Could extreme Earth microbes pave way for discovery of life on Mars?

A new study examines microbial organisms that exist within the cracks of undersea volcanoes.

By Staff, The Space Reporter
Monday, January 14, 2013

Could extreme Earth microbes pave way for discovery of life on Mars?

According to a release from the University of Massachusetts Amherst, a team led by biologist James Holden has recently performed an analysis of the microorganisms that inhabit deep-sea hydrothermal vents.

While most life lives on or near the surface and receives energy directly or indirectly from the Sun, there is also a significant port of life on Earth which dwells in places deep underground or under the sea. These organisms typically survive on energy obtained from chemical reactions with components of rocks or dissolved substances in water.

James Holden, leader of the team that conducted the study, says, “Evidence has built over the past 20 years that there’s an incredible amount of biomass in the Earth’s subsurface, in the crust and marine sediments, perhaps as much as all the plants and animals on the surface. We’re interested in the microbes in the deep rock, and the best place to study them is at hydrothermal vents at undersea volcanoes. Warm water flows bring the nutrient and energy sources they need.”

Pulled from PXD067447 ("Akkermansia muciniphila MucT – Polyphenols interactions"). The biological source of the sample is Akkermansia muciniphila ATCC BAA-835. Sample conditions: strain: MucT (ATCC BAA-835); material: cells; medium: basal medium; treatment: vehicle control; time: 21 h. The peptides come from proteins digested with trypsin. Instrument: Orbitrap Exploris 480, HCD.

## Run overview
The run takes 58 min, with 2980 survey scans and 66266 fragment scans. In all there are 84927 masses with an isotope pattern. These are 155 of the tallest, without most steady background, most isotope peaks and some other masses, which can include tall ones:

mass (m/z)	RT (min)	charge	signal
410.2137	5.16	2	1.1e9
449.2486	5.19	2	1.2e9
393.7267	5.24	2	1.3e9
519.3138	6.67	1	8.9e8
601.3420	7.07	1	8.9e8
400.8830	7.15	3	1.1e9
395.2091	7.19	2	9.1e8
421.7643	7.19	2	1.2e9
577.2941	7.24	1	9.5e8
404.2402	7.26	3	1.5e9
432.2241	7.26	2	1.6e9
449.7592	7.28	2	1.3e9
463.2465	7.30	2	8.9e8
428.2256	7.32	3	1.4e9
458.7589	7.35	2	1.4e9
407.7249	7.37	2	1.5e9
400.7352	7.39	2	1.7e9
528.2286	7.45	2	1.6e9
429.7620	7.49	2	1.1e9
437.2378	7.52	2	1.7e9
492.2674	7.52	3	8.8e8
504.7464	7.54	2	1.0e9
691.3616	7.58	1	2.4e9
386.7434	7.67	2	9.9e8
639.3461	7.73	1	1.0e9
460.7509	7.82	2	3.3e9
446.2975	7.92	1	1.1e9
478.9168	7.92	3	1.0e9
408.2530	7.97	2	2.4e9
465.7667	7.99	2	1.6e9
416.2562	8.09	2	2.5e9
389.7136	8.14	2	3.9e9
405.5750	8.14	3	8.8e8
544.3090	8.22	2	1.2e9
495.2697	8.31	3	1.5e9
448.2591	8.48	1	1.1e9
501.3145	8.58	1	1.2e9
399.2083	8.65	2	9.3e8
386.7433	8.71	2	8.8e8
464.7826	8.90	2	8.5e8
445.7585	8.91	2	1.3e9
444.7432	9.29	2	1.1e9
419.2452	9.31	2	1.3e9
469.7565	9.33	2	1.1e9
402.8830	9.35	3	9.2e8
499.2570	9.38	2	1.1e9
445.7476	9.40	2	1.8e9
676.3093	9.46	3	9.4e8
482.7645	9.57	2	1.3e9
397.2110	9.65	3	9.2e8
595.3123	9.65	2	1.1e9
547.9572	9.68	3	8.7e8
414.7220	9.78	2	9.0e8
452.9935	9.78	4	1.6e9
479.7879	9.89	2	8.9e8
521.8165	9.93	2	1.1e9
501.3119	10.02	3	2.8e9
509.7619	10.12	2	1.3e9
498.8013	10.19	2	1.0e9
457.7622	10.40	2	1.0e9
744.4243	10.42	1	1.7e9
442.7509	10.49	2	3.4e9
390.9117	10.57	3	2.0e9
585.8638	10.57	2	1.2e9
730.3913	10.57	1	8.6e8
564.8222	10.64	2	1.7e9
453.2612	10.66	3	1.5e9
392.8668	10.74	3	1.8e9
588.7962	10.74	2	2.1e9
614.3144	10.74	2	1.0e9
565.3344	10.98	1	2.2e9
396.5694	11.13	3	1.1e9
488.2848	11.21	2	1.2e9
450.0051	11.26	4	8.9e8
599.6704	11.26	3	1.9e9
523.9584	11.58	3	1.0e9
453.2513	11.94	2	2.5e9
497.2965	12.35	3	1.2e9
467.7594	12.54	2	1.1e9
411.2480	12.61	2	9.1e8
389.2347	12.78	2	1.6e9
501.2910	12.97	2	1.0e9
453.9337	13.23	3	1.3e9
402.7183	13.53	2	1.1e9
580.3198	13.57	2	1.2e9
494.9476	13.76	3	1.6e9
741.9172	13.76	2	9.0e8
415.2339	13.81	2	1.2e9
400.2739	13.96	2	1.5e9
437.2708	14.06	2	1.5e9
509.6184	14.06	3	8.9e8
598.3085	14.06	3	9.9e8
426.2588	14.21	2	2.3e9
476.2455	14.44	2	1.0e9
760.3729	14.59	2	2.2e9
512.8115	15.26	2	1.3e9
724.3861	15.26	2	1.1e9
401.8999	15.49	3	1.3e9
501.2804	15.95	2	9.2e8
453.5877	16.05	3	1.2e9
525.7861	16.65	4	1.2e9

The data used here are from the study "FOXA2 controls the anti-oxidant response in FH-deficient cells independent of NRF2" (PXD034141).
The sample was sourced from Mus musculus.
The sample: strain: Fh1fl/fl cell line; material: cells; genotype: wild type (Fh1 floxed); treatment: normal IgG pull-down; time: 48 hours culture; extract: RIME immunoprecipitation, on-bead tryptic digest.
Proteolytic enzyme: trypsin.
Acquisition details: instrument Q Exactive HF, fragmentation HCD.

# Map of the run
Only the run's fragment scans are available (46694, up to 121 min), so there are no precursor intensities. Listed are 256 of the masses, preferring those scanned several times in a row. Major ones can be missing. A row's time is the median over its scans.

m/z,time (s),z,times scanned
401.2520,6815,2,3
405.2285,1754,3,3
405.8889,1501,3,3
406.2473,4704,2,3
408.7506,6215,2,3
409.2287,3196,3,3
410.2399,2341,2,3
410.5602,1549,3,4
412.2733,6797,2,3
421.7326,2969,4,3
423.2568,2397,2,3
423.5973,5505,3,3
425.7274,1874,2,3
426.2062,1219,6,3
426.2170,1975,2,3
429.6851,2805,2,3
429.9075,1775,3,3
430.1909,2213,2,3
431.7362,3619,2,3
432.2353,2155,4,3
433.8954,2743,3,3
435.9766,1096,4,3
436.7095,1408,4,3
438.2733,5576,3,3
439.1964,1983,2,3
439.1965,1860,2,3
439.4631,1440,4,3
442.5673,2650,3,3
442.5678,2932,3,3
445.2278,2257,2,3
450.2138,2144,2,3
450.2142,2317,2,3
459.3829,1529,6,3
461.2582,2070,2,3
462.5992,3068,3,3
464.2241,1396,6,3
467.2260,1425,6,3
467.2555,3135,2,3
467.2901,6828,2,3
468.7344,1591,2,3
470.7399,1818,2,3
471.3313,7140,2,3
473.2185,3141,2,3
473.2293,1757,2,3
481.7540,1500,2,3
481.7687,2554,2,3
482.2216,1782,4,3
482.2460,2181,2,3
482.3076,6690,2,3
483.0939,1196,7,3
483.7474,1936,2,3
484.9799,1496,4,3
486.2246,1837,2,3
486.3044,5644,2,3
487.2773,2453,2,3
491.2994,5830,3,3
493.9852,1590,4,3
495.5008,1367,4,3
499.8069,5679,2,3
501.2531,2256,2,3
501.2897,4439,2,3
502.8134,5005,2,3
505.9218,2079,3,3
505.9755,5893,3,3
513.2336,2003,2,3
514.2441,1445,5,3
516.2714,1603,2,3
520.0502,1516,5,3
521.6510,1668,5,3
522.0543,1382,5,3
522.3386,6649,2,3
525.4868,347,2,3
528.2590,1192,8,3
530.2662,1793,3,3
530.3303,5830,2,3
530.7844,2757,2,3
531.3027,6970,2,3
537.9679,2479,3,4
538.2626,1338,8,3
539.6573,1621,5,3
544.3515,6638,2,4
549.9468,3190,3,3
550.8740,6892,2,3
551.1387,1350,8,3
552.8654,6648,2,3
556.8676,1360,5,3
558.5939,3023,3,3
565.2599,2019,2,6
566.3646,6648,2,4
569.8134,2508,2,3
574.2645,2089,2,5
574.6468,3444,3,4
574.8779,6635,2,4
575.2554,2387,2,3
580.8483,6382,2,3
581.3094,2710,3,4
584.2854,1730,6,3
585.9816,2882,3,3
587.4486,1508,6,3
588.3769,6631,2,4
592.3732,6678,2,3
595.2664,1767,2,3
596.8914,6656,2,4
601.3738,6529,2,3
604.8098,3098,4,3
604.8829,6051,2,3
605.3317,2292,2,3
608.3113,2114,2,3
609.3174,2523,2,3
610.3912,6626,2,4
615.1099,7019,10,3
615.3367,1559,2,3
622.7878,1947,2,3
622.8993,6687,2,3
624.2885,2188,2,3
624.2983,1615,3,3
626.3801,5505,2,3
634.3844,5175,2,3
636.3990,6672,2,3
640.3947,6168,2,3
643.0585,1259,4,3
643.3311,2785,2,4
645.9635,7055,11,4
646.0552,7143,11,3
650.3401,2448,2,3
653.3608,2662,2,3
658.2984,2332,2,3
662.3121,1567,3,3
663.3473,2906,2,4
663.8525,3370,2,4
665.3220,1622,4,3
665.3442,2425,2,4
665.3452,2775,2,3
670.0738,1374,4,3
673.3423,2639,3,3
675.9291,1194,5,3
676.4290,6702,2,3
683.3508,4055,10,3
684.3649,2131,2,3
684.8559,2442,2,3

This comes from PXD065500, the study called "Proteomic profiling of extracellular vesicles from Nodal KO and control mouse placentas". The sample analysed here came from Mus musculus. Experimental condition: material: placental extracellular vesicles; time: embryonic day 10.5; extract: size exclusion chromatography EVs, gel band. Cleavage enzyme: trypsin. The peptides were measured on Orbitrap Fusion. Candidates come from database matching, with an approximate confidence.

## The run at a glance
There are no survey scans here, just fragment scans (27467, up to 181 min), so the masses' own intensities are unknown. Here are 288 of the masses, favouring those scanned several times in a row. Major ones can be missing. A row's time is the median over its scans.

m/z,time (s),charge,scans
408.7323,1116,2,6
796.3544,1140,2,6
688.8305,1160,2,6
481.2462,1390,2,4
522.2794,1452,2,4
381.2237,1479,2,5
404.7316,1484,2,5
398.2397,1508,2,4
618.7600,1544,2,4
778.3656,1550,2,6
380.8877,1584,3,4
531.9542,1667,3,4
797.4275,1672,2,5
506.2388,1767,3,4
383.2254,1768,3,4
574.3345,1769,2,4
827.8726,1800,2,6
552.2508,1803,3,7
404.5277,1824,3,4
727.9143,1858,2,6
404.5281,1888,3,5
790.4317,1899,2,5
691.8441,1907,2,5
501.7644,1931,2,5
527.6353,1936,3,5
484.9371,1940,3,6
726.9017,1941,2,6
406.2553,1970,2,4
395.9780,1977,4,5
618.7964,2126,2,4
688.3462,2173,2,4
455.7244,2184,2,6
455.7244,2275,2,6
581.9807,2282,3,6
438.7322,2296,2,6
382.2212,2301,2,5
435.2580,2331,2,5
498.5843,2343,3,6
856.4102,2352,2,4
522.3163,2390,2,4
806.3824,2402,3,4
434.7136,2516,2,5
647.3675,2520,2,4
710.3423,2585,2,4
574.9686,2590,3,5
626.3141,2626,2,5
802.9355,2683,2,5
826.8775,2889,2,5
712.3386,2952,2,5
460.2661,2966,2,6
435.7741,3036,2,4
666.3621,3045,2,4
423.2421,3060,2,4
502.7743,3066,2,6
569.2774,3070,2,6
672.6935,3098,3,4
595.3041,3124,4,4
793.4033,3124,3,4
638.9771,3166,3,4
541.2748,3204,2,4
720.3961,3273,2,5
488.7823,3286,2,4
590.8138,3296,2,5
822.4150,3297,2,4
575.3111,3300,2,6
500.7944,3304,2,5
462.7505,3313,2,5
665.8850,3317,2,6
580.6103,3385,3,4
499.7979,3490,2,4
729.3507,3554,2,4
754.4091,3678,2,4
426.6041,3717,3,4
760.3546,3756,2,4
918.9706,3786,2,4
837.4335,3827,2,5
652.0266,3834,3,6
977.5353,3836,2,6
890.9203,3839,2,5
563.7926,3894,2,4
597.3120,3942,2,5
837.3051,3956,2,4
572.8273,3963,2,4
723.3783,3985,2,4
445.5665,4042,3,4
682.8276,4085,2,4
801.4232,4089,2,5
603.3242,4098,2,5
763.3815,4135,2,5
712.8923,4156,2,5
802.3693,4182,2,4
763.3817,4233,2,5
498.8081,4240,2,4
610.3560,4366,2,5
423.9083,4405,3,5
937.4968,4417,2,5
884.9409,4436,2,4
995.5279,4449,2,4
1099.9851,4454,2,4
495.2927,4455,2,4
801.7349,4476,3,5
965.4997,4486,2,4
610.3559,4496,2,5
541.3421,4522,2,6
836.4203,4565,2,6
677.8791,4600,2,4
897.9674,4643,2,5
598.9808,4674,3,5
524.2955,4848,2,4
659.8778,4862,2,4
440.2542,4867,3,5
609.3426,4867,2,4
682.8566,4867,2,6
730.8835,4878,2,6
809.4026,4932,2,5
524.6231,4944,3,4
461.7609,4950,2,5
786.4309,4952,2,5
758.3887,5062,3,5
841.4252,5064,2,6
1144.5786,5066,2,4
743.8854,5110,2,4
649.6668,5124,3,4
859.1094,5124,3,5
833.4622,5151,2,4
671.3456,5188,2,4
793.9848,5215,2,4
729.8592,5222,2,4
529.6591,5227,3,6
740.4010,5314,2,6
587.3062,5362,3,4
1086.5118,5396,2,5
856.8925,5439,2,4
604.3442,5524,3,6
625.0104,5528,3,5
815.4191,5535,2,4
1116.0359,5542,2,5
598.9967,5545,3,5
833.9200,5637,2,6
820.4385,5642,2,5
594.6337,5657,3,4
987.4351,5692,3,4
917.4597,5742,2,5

Holden’s team looked specifically at the organisms which survive in the high temperatures of undersea volcanic vents and survive on chemical reactions which produce methane. Using reactors in laboratories, the team studied the requirements the organisms had for survival and growth, finding the minimum amounts of hydrogen concentration necessary for survival. “Models have predicted the habitability of the rocky environments that we’re most interested in, but we wanted to ground truth into these models and refine them,” Mr. Holden explains.

The team also studied samples coming from actual underwater vents. After using the research submarine Alvine to collect samples of fluids flowing from undersea vents near Oregon and Washington, the team analyzed the fluids to characterize their chemical and biological contents. David Butterfield, a member of the study and a researcher from the University of Washington, said, “This is an effort to understand the biological and chemical factors that determine microbial community structure and growth rates.”

Dr. Holden describes the study as similar to more familiar biological work, but done on a little-known ecosystem. “Just as biologists studied the different habitats and life requirements for giraffes and penguins when they were new to science, for the first time we’re studying these subsurface microorganisms, defining their habitat requirements and determining how those differ among species. It’s very exciting, and will advance our understanding of biogeochemical cycles in the deep ocean.”

In a very different environment, NASA’s Curiosity rover has begun its search for life at Gale Crater. After landing on the red planet Sunday night and taking several stunning images of its new surroundings, Curiosity will look for ”the ingredients of life.”

The findings are published in the Proceedings of the National Academy of Sciences.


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